Many writers who work from home find themselves struggling to juggle house chores, babysitting and writing. Ask anyone who has done this and they will tell you that juggling so many balls is no mean feat. You have to be careful to not drop any of those balls.
The best way to avoid this huddle is to schedule your time effectively. Prioritize important tasks on your to-do lists. Plan every project for the day and ensure that you complete the most important tasks before you move on to the next.
For those writers whose low productivity is as a result of a lack of ideas, the solution might be to put down the pen and pick up a book.
Writing is not something to be forced. It is something that flows from the deep recesses of our imagination. For your imagination to bear fruit, you must titillate it by wide reading. Some people have said that the best writers are voracious readers. Just like travelling, reading inspires a writer.
My advice to those writers who can’t find something to write on is to read, read, read and relax. Let your imagination run wild and get ready to put pen to paper when the time comes.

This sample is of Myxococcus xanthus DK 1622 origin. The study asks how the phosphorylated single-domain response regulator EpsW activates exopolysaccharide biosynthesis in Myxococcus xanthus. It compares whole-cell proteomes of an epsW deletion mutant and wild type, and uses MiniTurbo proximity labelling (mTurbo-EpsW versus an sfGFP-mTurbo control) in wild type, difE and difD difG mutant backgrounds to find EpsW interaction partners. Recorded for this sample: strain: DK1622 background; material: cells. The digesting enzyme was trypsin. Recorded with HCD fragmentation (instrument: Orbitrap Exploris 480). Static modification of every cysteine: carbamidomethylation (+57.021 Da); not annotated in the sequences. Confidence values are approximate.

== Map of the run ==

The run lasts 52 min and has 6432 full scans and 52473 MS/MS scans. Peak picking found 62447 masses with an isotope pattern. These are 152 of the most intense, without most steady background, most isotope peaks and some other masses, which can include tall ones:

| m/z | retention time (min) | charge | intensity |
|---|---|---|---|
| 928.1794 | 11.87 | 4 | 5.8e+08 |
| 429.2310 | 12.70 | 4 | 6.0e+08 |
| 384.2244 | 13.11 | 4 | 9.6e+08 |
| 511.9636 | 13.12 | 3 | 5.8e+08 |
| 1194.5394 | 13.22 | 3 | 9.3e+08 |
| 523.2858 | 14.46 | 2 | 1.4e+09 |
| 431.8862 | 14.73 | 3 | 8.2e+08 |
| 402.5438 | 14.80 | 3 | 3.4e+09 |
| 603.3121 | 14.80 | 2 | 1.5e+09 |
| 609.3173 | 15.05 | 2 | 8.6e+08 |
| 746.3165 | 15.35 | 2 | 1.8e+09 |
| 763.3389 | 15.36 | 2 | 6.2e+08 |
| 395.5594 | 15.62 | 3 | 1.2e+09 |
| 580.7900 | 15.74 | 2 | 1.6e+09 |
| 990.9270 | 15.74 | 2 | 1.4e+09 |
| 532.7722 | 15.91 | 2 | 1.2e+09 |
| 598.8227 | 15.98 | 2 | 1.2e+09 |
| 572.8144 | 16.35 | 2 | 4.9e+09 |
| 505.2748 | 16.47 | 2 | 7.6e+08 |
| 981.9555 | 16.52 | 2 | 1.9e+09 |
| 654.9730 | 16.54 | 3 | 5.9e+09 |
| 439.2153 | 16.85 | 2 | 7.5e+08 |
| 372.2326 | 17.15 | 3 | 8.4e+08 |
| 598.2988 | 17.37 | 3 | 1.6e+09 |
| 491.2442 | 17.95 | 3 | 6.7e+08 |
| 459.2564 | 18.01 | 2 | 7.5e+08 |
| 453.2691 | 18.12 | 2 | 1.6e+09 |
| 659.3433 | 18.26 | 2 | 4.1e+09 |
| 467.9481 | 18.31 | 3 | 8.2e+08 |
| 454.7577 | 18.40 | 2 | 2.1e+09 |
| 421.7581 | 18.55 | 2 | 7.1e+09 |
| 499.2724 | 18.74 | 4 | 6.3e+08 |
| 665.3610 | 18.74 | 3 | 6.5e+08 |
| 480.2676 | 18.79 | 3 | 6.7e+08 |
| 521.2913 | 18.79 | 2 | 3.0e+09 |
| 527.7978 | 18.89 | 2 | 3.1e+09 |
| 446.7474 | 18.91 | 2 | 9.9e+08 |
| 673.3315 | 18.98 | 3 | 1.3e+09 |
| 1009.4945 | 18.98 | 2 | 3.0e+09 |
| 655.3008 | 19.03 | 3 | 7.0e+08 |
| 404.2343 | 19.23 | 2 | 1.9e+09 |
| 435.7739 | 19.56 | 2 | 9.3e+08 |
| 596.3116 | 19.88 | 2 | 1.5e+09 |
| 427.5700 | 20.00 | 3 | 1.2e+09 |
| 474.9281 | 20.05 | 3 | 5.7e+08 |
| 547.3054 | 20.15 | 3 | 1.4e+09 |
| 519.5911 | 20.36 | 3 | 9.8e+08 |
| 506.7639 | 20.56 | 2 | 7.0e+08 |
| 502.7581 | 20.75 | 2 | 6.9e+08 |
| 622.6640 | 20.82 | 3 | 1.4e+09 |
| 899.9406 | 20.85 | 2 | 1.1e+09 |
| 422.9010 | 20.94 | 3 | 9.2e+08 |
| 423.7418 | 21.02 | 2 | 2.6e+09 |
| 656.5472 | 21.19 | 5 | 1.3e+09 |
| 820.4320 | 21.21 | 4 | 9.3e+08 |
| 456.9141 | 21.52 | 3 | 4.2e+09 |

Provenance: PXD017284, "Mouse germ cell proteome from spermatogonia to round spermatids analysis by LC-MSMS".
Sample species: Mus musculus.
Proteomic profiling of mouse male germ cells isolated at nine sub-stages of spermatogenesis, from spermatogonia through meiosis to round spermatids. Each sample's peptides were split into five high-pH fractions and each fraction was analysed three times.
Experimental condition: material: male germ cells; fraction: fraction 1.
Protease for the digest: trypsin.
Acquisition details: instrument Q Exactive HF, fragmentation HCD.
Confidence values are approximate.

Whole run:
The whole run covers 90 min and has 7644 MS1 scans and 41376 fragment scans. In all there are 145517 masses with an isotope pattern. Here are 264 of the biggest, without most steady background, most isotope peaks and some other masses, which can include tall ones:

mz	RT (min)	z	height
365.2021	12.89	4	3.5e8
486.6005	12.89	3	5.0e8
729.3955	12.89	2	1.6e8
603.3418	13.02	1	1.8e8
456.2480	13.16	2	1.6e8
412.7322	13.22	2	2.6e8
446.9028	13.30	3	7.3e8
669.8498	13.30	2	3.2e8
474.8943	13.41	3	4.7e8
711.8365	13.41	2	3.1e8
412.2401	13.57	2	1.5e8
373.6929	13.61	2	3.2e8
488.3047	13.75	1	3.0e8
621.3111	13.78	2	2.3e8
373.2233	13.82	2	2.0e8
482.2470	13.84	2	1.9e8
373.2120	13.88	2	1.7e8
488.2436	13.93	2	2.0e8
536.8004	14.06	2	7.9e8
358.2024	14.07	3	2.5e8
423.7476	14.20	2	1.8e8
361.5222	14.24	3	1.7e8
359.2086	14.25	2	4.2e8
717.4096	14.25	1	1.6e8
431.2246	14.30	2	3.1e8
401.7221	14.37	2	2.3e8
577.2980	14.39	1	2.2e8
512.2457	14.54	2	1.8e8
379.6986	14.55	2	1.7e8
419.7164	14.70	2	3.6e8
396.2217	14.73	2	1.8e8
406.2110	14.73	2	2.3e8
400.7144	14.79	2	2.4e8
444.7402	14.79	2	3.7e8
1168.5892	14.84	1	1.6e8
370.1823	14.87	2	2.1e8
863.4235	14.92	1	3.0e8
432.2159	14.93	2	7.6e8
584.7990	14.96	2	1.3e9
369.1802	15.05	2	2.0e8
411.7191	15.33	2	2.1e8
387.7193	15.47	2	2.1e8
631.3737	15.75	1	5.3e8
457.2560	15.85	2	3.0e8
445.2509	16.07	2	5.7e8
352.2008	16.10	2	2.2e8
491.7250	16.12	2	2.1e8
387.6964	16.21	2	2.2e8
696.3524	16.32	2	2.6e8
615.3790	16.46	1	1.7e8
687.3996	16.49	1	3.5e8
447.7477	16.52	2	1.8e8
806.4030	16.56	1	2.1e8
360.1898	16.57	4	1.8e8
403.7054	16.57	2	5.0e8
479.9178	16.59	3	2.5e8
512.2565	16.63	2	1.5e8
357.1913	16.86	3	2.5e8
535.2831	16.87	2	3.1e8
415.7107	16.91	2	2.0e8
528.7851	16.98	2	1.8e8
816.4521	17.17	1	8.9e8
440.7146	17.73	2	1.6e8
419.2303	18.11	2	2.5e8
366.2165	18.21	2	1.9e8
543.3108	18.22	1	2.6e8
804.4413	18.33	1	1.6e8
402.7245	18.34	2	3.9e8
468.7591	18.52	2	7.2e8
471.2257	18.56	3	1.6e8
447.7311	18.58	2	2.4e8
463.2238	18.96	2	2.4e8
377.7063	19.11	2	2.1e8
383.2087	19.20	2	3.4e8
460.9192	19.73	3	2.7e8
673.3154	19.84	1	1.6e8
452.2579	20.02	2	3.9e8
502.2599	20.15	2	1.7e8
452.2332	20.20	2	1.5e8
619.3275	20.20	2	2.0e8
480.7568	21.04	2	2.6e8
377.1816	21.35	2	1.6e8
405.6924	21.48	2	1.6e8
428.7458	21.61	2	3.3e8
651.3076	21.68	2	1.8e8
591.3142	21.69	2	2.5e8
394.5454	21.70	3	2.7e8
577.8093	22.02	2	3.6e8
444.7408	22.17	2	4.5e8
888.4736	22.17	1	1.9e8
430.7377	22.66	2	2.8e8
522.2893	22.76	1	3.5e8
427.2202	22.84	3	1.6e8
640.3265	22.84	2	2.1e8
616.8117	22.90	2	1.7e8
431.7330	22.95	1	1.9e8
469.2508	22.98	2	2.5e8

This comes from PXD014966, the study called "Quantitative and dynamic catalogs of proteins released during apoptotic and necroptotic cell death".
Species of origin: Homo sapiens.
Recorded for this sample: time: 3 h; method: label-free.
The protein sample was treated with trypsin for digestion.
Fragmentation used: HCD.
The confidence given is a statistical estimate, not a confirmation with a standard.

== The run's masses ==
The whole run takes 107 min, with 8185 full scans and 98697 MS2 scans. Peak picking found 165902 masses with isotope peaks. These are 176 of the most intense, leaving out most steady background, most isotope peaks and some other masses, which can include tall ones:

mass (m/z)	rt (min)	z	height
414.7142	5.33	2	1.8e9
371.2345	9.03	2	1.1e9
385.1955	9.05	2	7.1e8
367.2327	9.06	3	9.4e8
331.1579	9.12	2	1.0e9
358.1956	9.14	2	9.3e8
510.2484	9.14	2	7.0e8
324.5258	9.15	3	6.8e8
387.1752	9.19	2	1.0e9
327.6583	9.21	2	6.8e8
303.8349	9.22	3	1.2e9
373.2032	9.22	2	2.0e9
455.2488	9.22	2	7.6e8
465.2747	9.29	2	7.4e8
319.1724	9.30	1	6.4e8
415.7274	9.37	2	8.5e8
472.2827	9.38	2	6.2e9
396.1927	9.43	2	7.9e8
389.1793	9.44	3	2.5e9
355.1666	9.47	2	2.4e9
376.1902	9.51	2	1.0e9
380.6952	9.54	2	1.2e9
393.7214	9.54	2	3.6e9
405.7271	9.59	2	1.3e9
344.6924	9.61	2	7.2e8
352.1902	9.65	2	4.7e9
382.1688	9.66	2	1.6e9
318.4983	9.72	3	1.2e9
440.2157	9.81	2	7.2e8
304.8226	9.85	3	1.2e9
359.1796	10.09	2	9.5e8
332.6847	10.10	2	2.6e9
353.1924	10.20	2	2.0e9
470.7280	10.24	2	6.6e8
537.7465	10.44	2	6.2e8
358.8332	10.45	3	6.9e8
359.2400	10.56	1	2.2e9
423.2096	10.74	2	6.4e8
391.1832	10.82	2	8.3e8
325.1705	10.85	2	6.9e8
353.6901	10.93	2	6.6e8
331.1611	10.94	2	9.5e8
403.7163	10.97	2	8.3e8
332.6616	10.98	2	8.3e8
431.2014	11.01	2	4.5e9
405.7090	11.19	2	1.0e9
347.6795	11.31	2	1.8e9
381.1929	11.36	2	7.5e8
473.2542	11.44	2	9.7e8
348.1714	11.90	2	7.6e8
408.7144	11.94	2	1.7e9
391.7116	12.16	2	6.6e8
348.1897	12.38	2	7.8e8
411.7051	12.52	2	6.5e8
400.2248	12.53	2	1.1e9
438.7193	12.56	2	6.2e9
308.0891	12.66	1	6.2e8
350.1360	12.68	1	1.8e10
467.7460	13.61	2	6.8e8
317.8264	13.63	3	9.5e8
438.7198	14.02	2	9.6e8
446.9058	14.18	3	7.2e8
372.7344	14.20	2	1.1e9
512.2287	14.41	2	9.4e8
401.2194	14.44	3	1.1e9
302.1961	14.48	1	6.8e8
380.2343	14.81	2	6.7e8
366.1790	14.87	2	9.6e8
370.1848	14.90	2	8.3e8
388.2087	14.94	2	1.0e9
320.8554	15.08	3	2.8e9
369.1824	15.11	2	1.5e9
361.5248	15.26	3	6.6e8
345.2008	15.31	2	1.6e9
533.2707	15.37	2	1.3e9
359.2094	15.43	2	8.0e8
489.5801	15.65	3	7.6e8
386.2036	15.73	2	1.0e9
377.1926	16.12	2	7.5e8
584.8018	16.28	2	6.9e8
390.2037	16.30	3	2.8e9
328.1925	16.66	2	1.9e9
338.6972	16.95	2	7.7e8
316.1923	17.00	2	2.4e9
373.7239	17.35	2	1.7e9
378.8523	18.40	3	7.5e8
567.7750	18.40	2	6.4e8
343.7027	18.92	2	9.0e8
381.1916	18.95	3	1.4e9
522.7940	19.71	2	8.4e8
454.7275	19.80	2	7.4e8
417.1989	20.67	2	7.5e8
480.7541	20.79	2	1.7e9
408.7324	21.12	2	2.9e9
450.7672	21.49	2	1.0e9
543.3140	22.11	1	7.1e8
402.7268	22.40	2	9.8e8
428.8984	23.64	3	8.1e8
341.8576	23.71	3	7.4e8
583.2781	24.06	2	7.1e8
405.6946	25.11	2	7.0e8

- Take Care Of Your Body
I don’t care if you are the most talented writer with the greatest imagination, the truth is that without optimal mental and physical health, you can’t function properly. Unhealthy people are rarely ever productive in any endeavor. Writers must care for their bodies and souls.
A writer who exercises regularly is more refreshed and more relaxed when writing. Research has shown that walking promotes blood circulation, and consequently, creative thinking. Creative artists are advised to take walks before they commence a creative project.
Another tip is to sleep. Sleep researchers have shown that getting 7 – 8 hours of sleep boosts creativity and the body’s immune system. In fact, sleeping gives the brain time to cleanse and repair itself. If you are facing a mental block, perhaps, you should consider eating a proper meal and resting.
When we neglect our bodies, we inevitably break down and lose productive time.
- JUST WRITE
Many writers want to be perfectionists when they write and thus spend a lot of time and energy going through their writings line by line and at the end of the day achieve very little.
Good ideas come in torrents and must be written down immediately else they fly away never to return. Therefore write down the ideas as they come to you and forget the proofreading and editing for later, preferably the next day or days.
Final thoughts on how to be more productive as a writer.
Creative writing is both fun and exciting when things are going well and you are productive enough. Occasionally, writers find that their level of creativity has dropped.
To increase your productivity as a writer, all you need to do is read, write, sleep well, exercise and eat healthy meals.
What do you do to increase your productivity as a writer? Leave your tips in the comments section.